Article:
Tests and diagnosisBy Mayo Clinic staff
Your doctor will likely ask about your medical history and perform a physical exam, including inspection of the anal region. Often the tear is visible. Usually this exam is all that's needed to diagnose an anal fissure.
Your doctor will probably refrain from performing a digital rectal exam, which involves inserting a gloved finger into your anal canal, because it is likely to be too painful. If anal fissure is suspected but can't be identified, your doctor may use a short, lighted tube (anoscope) to inspect your anal canal.
The fissure's location offers clues about its cause. A fissure that occurs on the side of the anal opening, rather than the back or front, is more likely to be a sign of another disorder, such as Crohn's disease. If an underlying condition is suspected, your doctor may recommend further testing:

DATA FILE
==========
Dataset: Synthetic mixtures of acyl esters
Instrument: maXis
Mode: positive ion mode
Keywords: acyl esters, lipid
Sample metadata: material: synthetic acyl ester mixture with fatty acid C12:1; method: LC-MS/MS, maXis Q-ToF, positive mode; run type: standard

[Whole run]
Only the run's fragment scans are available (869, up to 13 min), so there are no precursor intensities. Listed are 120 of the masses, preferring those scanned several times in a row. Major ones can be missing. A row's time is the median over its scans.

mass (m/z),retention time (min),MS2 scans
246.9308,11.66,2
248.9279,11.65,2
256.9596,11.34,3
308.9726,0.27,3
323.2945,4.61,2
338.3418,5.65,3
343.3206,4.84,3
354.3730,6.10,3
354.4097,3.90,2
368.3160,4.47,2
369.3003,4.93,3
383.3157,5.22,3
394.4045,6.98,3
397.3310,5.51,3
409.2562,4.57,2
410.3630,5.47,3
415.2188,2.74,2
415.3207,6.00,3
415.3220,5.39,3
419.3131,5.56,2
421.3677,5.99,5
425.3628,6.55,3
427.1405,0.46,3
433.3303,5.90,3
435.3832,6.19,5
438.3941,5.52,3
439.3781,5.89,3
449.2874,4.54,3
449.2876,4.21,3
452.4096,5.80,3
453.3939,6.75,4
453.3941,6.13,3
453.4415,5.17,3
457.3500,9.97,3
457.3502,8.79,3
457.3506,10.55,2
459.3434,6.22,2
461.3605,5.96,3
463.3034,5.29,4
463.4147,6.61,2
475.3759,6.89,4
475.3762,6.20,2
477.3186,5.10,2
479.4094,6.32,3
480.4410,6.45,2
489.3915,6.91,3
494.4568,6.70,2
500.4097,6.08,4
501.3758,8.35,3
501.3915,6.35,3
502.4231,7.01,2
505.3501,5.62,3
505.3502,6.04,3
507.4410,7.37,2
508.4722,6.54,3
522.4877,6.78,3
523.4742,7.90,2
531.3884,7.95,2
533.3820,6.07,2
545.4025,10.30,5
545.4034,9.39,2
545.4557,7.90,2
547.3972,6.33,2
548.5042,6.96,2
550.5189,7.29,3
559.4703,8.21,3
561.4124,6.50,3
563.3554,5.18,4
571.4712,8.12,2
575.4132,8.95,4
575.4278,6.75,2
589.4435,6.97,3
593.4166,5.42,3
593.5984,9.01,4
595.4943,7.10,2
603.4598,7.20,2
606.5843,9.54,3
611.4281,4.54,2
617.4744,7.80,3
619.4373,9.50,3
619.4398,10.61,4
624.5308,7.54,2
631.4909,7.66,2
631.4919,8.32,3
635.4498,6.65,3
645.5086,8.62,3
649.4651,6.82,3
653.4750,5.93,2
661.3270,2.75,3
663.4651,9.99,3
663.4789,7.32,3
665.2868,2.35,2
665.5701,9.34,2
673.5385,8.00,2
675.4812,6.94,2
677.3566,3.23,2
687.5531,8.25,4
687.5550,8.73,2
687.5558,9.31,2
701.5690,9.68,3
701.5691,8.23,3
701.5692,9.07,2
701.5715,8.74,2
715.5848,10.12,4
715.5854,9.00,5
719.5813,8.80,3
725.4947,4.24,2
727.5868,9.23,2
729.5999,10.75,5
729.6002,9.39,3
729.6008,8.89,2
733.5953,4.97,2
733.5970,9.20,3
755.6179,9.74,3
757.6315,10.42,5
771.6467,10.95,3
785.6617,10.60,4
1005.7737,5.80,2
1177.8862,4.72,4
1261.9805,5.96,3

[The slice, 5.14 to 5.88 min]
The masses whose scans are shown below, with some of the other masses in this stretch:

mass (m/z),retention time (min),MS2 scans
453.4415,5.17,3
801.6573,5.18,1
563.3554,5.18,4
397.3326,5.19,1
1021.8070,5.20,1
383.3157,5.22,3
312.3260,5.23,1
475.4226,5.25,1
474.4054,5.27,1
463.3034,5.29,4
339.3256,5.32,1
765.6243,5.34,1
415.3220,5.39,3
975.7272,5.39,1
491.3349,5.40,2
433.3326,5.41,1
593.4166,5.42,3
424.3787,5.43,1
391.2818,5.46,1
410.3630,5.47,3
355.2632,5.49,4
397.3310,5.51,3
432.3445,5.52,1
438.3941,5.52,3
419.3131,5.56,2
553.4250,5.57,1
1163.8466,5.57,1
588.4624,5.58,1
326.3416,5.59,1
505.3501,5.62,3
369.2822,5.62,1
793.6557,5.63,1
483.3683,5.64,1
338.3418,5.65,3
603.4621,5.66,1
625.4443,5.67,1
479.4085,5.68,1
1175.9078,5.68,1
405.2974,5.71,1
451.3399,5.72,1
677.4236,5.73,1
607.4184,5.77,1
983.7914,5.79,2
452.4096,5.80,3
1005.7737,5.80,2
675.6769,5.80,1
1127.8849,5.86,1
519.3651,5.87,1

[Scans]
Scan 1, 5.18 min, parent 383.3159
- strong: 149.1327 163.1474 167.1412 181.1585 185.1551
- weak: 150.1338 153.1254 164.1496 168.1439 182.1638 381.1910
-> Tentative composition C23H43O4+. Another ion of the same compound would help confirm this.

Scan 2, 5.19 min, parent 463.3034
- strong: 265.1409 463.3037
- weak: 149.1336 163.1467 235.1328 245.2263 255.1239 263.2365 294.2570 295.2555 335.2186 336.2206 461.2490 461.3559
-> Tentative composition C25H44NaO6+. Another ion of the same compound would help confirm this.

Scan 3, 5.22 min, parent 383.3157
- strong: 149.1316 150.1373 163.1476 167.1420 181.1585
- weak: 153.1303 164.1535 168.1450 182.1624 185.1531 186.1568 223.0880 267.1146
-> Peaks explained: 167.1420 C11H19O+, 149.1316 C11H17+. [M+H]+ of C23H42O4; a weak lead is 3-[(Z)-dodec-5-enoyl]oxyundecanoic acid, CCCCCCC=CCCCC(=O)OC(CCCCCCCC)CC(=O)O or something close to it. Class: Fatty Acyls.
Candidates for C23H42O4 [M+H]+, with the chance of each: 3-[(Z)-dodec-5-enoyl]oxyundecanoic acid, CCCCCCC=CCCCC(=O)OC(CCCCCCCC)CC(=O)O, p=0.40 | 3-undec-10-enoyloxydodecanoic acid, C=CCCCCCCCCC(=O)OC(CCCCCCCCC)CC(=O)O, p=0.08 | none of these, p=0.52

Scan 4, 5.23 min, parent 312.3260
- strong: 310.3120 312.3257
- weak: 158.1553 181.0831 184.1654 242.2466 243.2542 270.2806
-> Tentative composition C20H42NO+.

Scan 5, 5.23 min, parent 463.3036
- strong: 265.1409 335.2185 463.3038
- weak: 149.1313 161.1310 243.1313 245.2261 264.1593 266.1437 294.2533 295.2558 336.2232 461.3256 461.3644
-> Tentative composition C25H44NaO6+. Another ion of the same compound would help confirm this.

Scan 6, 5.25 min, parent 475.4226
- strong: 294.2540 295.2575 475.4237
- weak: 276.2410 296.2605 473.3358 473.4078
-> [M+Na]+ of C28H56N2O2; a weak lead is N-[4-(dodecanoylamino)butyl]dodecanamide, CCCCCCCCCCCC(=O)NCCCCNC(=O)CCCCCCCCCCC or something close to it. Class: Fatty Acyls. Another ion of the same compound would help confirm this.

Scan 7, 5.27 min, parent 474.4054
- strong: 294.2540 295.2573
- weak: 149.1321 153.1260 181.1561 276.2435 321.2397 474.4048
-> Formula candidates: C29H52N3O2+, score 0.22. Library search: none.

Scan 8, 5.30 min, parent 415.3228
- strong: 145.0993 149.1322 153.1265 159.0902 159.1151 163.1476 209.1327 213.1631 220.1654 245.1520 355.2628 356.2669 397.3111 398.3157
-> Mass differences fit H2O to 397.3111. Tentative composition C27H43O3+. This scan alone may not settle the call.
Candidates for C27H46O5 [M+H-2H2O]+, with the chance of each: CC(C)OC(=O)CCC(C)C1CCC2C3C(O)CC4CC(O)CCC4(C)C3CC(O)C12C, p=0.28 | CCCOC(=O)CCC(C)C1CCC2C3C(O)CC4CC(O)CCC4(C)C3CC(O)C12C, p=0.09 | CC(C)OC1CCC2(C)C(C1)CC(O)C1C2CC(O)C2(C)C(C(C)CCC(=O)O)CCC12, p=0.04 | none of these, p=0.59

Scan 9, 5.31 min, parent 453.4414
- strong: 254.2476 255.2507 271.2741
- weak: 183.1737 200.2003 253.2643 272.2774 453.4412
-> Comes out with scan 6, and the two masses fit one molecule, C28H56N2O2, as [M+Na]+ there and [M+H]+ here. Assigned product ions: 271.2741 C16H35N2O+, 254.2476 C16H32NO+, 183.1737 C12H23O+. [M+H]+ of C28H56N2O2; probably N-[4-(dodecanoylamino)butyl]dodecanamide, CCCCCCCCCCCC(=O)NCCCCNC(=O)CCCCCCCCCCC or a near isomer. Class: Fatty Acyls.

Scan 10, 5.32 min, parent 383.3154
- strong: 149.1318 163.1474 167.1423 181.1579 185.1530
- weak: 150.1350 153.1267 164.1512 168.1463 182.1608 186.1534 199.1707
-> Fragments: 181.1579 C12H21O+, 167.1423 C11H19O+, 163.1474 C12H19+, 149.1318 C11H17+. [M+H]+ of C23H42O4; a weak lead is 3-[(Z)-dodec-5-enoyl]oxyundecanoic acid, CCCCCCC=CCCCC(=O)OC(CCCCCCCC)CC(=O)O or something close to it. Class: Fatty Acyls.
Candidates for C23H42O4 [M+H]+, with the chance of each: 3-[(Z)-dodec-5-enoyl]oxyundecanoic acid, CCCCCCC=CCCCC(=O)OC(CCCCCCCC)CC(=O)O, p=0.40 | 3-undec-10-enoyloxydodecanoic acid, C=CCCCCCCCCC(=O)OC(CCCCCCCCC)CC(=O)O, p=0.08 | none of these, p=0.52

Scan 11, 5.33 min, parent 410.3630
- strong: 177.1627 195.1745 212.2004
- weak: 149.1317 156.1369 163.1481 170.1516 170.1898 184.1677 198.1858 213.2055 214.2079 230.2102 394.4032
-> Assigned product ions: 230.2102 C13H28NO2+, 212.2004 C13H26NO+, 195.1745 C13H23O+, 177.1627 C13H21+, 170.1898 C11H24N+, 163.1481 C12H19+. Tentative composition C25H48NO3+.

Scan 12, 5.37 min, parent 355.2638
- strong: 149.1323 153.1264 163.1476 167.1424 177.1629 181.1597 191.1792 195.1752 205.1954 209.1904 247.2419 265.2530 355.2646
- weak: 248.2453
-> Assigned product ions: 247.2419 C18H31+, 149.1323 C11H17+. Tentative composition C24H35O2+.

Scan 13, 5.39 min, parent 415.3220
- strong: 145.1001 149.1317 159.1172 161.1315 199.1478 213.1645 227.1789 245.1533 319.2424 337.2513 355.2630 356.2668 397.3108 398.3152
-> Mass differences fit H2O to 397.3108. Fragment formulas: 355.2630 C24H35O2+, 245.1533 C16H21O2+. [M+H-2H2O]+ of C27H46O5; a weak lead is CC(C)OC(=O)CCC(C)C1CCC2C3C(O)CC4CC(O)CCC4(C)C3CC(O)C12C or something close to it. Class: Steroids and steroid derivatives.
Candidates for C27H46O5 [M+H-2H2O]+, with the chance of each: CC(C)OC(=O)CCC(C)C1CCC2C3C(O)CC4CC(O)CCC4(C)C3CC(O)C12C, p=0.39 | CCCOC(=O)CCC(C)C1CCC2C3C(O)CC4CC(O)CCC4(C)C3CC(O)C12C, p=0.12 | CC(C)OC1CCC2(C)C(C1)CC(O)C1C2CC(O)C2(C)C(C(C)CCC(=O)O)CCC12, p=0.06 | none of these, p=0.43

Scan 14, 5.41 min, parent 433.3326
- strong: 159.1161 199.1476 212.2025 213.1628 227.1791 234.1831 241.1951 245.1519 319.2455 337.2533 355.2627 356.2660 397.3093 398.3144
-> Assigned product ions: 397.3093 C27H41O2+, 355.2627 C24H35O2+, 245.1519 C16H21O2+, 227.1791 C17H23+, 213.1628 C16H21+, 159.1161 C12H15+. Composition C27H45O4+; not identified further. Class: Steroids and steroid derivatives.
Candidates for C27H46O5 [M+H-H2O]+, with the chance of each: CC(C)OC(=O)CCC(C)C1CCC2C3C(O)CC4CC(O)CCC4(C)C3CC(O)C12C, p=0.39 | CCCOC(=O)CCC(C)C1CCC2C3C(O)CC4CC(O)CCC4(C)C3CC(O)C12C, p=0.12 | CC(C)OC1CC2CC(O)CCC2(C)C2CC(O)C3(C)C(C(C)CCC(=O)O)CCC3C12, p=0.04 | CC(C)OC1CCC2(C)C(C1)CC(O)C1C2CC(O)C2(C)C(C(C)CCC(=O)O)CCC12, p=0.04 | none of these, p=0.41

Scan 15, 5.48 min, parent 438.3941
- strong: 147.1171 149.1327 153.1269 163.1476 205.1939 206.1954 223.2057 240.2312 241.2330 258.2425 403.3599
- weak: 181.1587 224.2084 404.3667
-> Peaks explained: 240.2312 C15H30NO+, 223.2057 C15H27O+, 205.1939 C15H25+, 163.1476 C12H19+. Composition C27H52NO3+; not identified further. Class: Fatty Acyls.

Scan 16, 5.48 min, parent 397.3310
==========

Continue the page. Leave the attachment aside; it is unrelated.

- Flexible sigmoidoscopy. A thin, flexible tube with a tiny video camera is inserted into the bottom portion of your colon. This test may be done if you're younger than 50 and have no risk factors for intestinal diseases or colon cancer.
- Colonoscopy. A flexible tube is inserted into your rectum to inspect the entire colon. This test may be done if you are older than age 50 or have risk factors for colon cancer, signs of other conditions, or other symptoms such as abdominal pain or diarrhea.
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